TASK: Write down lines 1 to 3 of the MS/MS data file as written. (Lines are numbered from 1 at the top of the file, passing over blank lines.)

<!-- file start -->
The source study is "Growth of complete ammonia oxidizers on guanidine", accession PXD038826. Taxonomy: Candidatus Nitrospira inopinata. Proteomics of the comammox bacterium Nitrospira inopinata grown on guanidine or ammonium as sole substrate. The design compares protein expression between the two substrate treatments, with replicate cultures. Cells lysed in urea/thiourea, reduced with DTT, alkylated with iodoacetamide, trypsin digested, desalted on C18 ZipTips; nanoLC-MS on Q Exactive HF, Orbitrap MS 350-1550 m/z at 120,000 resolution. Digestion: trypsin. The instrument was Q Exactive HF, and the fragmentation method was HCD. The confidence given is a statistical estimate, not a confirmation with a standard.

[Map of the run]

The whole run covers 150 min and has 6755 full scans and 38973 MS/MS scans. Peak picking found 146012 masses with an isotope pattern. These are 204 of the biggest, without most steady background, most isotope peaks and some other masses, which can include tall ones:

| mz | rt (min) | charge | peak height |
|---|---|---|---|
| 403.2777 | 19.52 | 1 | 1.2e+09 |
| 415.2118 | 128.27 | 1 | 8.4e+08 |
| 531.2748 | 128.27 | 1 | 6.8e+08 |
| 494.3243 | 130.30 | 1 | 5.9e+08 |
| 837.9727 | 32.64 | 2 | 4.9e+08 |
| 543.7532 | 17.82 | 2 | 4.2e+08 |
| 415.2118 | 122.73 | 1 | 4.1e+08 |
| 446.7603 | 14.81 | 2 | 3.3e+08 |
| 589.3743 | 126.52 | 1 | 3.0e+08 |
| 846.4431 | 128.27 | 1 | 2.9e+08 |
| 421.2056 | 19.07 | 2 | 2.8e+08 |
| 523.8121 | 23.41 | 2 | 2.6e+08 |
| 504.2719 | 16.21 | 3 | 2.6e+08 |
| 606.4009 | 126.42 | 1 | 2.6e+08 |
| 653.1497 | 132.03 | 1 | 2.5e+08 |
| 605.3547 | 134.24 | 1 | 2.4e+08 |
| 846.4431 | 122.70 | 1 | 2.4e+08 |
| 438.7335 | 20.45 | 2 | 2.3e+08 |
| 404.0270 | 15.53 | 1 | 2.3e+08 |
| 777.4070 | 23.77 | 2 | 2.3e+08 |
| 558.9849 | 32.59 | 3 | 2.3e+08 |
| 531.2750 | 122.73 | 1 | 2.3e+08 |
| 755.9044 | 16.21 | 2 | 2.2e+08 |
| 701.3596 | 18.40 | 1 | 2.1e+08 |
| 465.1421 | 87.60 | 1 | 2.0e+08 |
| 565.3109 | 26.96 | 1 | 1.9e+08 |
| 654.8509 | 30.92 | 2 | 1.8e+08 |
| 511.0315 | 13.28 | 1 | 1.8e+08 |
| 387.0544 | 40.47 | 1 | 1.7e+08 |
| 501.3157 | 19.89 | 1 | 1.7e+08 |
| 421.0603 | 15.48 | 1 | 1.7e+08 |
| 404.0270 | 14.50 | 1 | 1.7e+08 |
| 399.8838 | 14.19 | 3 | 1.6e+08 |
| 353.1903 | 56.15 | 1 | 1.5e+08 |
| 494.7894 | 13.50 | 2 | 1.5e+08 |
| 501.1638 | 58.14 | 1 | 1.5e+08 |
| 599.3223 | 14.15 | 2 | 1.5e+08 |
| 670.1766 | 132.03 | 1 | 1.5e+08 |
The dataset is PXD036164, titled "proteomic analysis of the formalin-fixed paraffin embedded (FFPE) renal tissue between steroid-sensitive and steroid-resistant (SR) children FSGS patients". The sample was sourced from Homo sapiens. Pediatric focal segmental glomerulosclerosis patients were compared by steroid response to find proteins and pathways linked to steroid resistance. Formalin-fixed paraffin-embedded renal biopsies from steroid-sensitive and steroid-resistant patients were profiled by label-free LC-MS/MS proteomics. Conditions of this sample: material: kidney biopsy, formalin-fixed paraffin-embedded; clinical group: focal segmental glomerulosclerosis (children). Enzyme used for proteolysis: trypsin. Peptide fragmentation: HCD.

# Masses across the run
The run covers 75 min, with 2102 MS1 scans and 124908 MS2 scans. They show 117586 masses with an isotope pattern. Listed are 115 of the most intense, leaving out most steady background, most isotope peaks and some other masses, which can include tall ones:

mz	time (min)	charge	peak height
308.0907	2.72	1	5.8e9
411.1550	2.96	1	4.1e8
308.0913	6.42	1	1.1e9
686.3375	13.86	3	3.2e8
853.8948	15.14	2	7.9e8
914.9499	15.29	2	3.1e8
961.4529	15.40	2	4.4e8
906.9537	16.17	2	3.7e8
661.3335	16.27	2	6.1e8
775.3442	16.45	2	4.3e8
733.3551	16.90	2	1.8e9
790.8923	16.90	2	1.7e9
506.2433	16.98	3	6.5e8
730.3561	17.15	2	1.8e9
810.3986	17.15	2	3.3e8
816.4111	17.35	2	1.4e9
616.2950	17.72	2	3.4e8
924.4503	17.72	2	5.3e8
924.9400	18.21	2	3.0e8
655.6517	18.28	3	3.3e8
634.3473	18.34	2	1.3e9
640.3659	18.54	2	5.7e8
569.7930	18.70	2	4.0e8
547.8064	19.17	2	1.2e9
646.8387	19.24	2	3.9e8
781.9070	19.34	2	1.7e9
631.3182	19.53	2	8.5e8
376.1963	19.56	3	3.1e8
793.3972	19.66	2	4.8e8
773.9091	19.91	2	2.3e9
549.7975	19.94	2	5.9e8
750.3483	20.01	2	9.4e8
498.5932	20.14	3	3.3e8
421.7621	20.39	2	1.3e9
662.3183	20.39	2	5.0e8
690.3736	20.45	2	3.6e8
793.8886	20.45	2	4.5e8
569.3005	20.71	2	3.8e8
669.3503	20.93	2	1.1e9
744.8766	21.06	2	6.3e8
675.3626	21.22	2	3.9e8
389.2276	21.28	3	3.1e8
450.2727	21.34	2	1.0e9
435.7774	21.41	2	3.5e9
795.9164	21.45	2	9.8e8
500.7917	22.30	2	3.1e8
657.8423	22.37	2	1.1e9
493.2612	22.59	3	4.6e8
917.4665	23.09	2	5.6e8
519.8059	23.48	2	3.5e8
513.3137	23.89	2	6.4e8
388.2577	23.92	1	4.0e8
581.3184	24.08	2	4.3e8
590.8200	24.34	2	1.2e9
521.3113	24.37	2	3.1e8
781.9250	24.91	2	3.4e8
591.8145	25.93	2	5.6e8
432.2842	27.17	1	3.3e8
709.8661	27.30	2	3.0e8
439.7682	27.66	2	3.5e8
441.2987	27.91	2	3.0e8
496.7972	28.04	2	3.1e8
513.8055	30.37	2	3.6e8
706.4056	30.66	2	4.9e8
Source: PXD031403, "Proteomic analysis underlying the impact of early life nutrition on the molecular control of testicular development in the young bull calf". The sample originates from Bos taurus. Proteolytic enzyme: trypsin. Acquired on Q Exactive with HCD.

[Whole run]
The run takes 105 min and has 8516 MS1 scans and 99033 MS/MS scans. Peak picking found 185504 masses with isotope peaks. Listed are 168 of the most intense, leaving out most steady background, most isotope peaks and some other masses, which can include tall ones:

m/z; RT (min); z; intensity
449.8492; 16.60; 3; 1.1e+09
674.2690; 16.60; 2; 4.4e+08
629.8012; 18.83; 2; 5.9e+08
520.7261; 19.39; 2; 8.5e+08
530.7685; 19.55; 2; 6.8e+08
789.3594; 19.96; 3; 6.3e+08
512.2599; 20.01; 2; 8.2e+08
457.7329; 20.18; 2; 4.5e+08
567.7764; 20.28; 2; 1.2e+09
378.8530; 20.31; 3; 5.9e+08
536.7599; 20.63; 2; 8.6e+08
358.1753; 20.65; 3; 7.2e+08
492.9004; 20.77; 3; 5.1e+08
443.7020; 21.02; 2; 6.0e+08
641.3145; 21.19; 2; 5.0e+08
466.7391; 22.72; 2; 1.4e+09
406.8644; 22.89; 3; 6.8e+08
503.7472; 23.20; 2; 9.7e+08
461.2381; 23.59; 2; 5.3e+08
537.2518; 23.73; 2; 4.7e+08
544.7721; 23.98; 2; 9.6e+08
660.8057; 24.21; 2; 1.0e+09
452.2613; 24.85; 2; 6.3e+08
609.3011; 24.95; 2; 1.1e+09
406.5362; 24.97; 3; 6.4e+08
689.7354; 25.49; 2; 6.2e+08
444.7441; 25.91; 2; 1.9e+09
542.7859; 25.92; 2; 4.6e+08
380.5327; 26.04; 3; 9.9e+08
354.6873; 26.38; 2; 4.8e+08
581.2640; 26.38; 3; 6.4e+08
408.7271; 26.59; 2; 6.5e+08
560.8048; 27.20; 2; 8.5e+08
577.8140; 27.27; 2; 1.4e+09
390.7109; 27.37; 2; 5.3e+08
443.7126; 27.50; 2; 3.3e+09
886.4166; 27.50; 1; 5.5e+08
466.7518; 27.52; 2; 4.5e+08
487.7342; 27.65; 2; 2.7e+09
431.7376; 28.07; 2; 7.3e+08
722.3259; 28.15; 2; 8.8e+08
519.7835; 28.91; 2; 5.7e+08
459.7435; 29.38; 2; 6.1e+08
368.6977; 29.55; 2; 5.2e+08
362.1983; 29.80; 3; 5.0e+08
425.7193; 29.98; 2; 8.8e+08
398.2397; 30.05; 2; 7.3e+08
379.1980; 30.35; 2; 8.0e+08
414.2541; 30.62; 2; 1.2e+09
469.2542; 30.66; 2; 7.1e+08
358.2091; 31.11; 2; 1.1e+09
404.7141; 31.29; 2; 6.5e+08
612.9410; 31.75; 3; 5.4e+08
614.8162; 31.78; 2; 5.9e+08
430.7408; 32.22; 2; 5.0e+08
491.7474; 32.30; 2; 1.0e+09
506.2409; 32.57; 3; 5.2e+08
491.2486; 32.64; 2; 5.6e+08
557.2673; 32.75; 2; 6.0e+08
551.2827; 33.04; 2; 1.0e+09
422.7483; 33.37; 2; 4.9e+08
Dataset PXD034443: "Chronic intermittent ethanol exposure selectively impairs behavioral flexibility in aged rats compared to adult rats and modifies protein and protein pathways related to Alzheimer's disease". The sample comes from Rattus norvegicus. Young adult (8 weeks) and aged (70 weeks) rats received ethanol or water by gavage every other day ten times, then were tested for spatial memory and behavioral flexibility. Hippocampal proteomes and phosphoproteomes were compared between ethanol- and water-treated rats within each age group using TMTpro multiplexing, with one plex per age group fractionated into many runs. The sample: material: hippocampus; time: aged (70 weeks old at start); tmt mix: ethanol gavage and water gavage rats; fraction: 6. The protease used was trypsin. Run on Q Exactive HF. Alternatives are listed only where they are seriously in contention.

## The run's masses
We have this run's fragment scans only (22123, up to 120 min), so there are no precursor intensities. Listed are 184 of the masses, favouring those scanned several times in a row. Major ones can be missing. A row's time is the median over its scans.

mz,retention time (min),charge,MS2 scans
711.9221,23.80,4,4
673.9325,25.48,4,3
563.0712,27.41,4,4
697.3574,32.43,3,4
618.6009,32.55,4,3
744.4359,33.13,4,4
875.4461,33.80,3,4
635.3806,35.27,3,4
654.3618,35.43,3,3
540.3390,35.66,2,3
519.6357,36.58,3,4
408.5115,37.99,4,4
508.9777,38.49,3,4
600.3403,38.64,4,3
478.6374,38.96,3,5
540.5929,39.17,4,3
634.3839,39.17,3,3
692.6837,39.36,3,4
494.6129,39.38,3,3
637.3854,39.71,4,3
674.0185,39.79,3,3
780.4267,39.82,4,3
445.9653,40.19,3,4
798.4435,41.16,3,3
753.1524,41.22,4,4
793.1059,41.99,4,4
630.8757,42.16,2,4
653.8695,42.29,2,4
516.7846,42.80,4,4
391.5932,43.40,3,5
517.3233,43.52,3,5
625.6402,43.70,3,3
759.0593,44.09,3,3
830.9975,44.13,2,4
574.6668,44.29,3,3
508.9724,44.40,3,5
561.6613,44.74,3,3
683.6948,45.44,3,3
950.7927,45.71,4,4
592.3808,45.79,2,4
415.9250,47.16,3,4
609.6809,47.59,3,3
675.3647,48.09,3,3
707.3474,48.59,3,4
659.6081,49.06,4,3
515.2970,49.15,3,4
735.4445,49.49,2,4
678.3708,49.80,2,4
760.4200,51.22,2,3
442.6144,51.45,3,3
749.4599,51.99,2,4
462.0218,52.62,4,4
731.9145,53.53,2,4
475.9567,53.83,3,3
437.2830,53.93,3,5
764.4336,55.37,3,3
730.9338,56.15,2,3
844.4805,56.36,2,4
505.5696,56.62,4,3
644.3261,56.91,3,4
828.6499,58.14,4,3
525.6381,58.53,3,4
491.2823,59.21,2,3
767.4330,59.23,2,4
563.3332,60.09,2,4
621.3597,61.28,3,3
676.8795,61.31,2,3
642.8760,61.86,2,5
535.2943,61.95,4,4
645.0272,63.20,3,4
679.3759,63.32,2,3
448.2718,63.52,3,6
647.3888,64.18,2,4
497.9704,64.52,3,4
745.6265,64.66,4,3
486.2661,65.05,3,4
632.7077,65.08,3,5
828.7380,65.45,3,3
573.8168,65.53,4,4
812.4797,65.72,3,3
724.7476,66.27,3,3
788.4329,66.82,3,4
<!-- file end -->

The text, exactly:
The source study is "Growth of complete ammonia oxidizers on guanidine", accession PXD038826. Taxonomy: Candidatus Nitrospira inopinata. Proteomics of the comammox bacterium Nitrospira inopinata grown on guanidine or ammonium as sole substrate. The design compares protein expression between the two substrate treatments, with replicate cultures. Cells lysed in urea/thiourea, reduced with DTT, alkylated with iodoacetamide, trypsin digested, desalted on C18 ZipTips; nanoLC-MS on Q Exactive HF, Orbitrap MS 350-1550 m/z at 120,000 resolution. Digestion: trypsin. The instrument was Q Exactive HF, and the fragmentation method was HCD. The confidence given is a statistical estimate, not a confirmation with a standard.

[Map of the run]

The whole run covers 150 min and has 6755 full scans and 38973 MS/MS scans. Peak picking found 146012 masses with an isotope pattern. These are 204 of the biggest, without most steady background, most isotope peaks and some other masses, which can include tall ones: